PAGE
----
Getting Started with Mockito @Mock, @Spy, @Captor and @InjectMocks

1. Overview

In this tutorial, we’ll cover the annotations of the Mockito library@Mock, @Spy, @Captor, and @InjectMocks.

For more Mockito goodness, have a look at the series here.

Further reading:

Mockito – Using Spies

Making good use of Spies in Mockito, and how spies are different from mocks.

Read more

Mockito vs EasyMock vs JMockit

A quick and practical guide to understanding and comparing Java mocking libraries.

Read more

Injecting Mockito Mocks into Spring Beans

This article will show how to use dependency injection to insert Mockito mocks into Spring Beans for unit testing.

Read more

2. Enable Mockito Annotations

First – let’s see how to enable the use of annotations with Mockito tests.

In order for these annotations to be enabled, we’ll need to annotate the JUnit test with a runnerMockitoJUnitRunner as in the following example:

@RunWith(MockitoJUnitRunner.class)
public class MockitoAnnotationTest {
    ...
}

Alternatively, we can enable these annotations programmatically as well, by invoking MockitoAnnotations.initMocks() as in the following example:

@Before
public void init() {
    MockitoAnnotations.initMocks(this);
}

3. @Mock Annotation

The most used widely used annotation in Mockito is @Mock. We can use @Mock to create and inject mocked instances without having to call Mockito.mock manually.

In the following example – we’ll create a mocked ArrayList with the manual way without using @Mock annotation:

@Test
public void whenNotUseMockAnnotation_thenCorrect() {
    List mockList = Mockito.mock(ArrayList.class);

    mockList.add("one");
    Mockito.verify(mockList).add("one");
    assertEquals(0, mockList.size());

    Mockito.when(mockList.size()).thenReturn(100);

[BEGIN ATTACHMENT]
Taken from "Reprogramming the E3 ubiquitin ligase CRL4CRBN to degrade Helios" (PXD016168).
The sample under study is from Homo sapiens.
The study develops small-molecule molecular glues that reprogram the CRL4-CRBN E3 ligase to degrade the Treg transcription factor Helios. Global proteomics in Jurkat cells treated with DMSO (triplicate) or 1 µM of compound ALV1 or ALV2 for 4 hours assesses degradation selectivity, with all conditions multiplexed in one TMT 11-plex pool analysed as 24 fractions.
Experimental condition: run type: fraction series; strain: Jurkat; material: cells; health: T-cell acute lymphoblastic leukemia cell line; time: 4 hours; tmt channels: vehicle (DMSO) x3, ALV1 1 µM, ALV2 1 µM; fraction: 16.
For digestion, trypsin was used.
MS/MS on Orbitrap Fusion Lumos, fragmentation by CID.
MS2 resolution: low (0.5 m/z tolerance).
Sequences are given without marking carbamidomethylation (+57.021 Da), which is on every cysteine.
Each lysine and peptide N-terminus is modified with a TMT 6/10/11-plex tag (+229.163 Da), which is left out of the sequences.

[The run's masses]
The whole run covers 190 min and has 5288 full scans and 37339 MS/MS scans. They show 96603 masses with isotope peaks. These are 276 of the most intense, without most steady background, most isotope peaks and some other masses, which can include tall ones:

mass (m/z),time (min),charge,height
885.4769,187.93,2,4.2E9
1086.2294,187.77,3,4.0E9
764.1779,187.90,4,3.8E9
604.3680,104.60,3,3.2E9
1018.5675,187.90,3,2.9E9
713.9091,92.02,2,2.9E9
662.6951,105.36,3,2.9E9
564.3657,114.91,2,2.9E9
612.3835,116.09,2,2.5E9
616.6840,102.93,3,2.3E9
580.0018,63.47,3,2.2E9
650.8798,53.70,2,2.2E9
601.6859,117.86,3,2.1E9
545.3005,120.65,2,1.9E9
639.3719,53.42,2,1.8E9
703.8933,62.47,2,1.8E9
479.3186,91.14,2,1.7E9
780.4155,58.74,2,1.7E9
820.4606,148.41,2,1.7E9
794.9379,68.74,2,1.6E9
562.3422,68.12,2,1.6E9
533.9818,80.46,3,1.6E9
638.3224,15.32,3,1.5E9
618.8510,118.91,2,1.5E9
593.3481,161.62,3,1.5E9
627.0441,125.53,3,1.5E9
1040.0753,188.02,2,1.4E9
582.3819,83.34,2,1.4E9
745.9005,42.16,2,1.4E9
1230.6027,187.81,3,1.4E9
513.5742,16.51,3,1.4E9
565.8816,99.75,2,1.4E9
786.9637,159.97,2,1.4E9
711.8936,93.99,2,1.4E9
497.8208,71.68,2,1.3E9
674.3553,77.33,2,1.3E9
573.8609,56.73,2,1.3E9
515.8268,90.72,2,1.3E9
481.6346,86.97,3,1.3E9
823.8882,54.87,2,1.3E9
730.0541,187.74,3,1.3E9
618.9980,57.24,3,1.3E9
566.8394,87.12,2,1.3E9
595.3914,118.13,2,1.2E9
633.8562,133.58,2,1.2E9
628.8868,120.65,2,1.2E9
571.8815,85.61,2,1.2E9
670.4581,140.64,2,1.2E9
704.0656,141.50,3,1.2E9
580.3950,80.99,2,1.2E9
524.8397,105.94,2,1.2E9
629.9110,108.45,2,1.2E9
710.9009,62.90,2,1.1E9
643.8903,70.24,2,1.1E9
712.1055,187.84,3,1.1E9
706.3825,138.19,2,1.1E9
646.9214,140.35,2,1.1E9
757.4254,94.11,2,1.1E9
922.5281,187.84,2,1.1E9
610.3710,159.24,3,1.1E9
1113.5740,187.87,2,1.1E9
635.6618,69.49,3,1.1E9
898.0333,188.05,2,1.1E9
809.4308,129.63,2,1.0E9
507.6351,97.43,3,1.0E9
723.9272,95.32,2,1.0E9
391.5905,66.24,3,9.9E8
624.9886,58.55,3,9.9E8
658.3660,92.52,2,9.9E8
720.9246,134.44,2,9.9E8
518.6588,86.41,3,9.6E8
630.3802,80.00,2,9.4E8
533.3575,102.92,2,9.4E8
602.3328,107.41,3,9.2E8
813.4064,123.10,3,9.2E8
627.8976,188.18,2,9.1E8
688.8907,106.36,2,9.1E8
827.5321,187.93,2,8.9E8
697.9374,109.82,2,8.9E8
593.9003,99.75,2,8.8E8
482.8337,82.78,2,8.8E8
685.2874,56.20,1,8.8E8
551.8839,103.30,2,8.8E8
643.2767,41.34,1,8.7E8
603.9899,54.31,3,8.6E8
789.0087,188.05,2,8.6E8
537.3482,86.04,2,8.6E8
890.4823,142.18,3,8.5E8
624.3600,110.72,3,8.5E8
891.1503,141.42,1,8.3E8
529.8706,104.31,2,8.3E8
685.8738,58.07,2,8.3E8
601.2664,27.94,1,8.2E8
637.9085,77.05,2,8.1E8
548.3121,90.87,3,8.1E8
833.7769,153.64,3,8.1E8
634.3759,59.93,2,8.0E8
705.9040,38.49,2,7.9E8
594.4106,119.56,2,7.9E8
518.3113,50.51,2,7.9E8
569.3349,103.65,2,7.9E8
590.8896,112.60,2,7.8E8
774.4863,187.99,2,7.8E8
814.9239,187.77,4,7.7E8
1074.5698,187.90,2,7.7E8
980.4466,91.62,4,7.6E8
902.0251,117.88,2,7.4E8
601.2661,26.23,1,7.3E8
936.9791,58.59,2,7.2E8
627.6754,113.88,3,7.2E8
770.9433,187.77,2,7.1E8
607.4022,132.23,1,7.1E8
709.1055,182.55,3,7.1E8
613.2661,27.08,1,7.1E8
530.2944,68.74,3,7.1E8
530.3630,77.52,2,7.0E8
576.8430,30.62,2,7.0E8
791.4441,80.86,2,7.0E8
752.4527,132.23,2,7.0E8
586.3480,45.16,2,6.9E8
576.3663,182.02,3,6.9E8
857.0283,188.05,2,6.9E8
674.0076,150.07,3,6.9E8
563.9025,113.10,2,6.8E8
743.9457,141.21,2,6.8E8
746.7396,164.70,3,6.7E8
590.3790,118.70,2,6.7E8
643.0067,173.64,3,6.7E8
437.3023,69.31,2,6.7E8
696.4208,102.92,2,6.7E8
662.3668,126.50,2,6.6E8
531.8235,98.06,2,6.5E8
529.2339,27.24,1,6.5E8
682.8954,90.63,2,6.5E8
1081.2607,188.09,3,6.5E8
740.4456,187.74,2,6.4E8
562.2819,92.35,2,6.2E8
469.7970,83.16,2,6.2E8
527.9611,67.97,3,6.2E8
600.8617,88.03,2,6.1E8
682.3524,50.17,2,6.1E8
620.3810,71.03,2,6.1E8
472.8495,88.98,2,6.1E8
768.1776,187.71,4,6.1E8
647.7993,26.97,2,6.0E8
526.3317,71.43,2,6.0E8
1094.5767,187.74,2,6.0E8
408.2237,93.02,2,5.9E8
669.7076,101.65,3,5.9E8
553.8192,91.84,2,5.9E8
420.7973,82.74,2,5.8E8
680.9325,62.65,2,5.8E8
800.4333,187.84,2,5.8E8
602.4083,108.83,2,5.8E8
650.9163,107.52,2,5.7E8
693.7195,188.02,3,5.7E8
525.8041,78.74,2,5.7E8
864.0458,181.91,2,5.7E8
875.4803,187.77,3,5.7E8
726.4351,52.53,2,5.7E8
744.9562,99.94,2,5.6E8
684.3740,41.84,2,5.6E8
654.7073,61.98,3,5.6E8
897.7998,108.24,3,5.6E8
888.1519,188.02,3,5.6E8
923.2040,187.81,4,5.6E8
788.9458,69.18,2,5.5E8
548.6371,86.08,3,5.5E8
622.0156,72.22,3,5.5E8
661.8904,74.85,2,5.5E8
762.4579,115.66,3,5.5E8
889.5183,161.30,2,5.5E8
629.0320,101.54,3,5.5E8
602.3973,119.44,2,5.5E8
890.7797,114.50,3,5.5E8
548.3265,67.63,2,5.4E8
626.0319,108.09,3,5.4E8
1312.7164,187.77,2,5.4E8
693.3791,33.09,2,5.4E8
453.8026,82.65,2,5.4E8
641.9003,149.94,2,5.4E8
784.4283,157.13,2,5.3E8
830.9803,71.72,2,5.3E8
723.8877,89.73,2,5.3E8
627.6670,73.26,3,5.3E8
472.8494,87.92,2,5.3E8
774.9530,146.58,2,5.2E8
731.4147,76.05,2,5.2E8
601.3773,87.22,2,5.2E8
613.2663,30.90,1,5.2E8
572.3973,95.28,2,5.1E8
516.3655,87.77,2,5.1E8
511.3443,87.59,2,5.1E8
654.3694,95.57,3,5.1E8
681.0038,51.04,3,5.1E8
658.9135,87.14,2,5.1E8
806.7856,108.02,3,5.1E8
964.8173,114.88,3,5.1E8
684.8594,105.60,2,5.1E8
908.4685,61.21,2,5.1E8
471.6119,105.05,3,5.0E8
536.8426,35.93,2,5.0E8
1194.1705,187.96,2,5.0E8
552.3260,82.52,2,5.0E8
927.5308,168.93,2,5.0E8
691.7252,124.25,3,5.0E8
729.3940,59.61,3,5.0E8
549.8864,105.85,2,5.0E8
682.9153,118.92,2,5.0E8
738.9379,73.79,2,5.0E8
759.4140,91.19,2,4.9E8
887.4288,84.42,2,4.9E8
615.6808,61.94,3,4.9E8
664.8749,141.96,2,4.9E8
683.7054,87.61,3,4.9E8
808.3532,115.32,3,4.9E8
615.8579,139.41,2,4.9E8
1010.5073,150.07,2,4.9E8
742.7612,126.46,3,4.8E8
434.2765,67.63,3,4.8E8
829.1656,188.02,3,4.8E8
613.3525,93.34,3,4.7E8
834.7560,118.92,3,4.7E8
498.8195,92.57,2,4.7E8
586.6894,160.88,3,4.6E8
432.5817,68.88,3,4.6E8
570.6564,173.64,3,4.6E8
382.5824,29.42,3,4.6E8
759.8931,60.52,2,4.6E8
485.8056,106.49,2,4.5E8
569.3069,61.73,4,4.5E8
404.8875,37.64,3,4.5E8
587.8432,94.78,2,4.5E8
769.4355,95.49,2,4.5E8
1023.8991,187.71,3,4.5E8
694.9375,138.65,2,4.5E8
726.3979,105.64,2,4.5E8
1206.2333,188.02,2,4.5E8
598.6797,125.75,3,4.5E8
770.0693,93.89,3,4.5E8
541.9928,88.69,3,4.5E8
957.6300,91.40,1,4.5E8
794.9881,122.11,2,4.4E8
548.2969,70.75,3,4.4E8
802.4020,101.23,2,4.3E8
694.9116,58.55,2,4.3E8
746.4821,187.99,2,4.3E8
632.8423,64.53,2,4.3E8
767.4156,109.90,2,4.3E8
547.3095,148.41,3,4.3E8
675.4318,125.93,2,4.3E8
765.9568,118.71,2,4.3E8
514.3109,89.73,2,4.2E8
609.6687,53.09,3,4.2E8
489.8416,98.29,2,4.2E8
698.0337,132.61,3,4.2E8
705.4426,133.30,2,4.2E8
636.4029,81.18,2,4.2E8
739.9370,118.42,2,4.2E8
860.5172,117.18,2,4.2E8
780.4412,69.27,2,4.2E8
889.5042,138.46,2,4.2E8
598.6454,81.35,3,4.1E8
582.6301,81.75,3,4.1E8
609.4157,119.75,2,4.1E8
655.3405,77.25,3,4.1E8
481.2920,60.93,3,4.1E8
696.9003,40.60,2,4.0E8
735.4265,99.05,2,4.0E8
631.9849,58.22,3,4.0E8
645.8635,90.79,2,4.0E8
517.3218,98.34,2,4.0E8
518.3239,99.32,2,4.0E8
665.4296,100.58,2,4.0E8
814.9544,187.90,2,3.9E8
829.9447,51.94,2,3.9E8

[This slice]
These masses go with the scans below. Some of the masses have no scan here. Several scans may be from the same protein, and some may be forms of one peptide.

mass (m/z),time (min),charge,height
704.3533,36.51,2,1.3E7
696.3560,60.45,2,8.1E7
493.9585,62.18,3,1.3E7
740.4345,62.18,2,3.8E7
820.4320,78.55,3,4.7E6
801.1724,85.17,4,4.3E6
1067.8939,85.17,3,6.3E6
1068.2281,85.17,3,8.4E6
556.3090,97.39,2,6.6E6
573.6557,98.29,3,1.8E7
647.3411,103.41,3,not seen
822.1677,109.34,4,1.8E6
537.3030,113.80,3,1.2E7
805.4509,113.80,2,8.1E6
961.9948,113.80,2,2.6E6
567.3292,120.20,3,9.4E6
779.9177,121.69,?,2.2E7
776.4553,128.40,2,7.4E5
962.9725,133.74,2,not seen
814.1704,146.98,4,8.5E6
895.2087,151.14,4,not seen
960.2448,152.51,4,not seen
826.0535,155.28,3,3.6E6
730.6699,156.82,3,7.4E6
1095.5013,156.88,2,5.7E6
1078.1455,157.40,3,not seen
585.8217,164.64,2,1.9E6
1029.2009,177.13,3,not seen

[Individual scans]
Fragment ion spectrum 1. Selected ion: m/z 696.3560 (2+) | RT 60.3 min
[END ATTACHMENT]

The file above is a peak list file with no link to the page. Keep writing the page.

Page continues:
assertEquals(100, mockList.size());
}

And now we’ll do the same but we’ll inject the mock using the @Mock annotation:

@Mock
List<String> mockedList;

@Test
public void whenUseMockAnnotation_thenMockIsInjected() {
    mockedList.add("one");
    Mockito.verify(mockedList).add("one");
    assertEquals(0, mockedList.size());

    Mockito.when(mockedList.size()).thenReturn(100);
    assertEquals(100, mockedList.size());
}

Note how – in both examples, we’re interacting with the mock and verifying some of these interactions – just to make sure that the mock is behaving correctly.

4. @Spy Annotation

Now – let’s see how to use @Spy annotation to spy on an existing instance.

In the following example – we create a spy of a List with the old way without using @Spy annotation:

@Test
public void whenNotUseSpyAnnotation_thenCorrect() {
    List<String> spyList = Mockito.spy(new ArrayList<String>());

    spyList.add("one");
    spyList.add("two");

    Mockito.verify(spyList).add("one");
    Mockito.verify(spyList).add("two");

    assertEquals(2, spyList.size());

    Mockito.doReturn(100).when(spyList).size();
    assertEquals(100, spyList.size());
}

Let’s now do the same – spy on the list – but do so using the @Spy annotation:

@Spy
List<String> spiedList = new ArrayList<String>();

@Test
public void whenUseSpyAnnotation_thenSpyIsInjectedCorrectly() {
    spiedList.add("one");
    spiedList.add("two");

    Mockito.verify(spiedList).add("one");
    Mockito.verify(spiedList).add("two");

    assertEquals(2, spiedList.size());

    Mockito.doReturn(100).when(spiedList).size();
    assertEquals(100, spiedList.size());
}

Note how, as before – we’re interacting with the spy here to make sure that it behaves correctly. In this example we:

  • Used the real method spiedList.add() to add elements to the spiedList.

  • Stubbed the method spiedList.size() to return 100 instead of 2 using Mockito.doReturn().

5. @Captor Annotation

Next – let’s see how to use the @Captor annotation to create an ArgumentCaptor instance.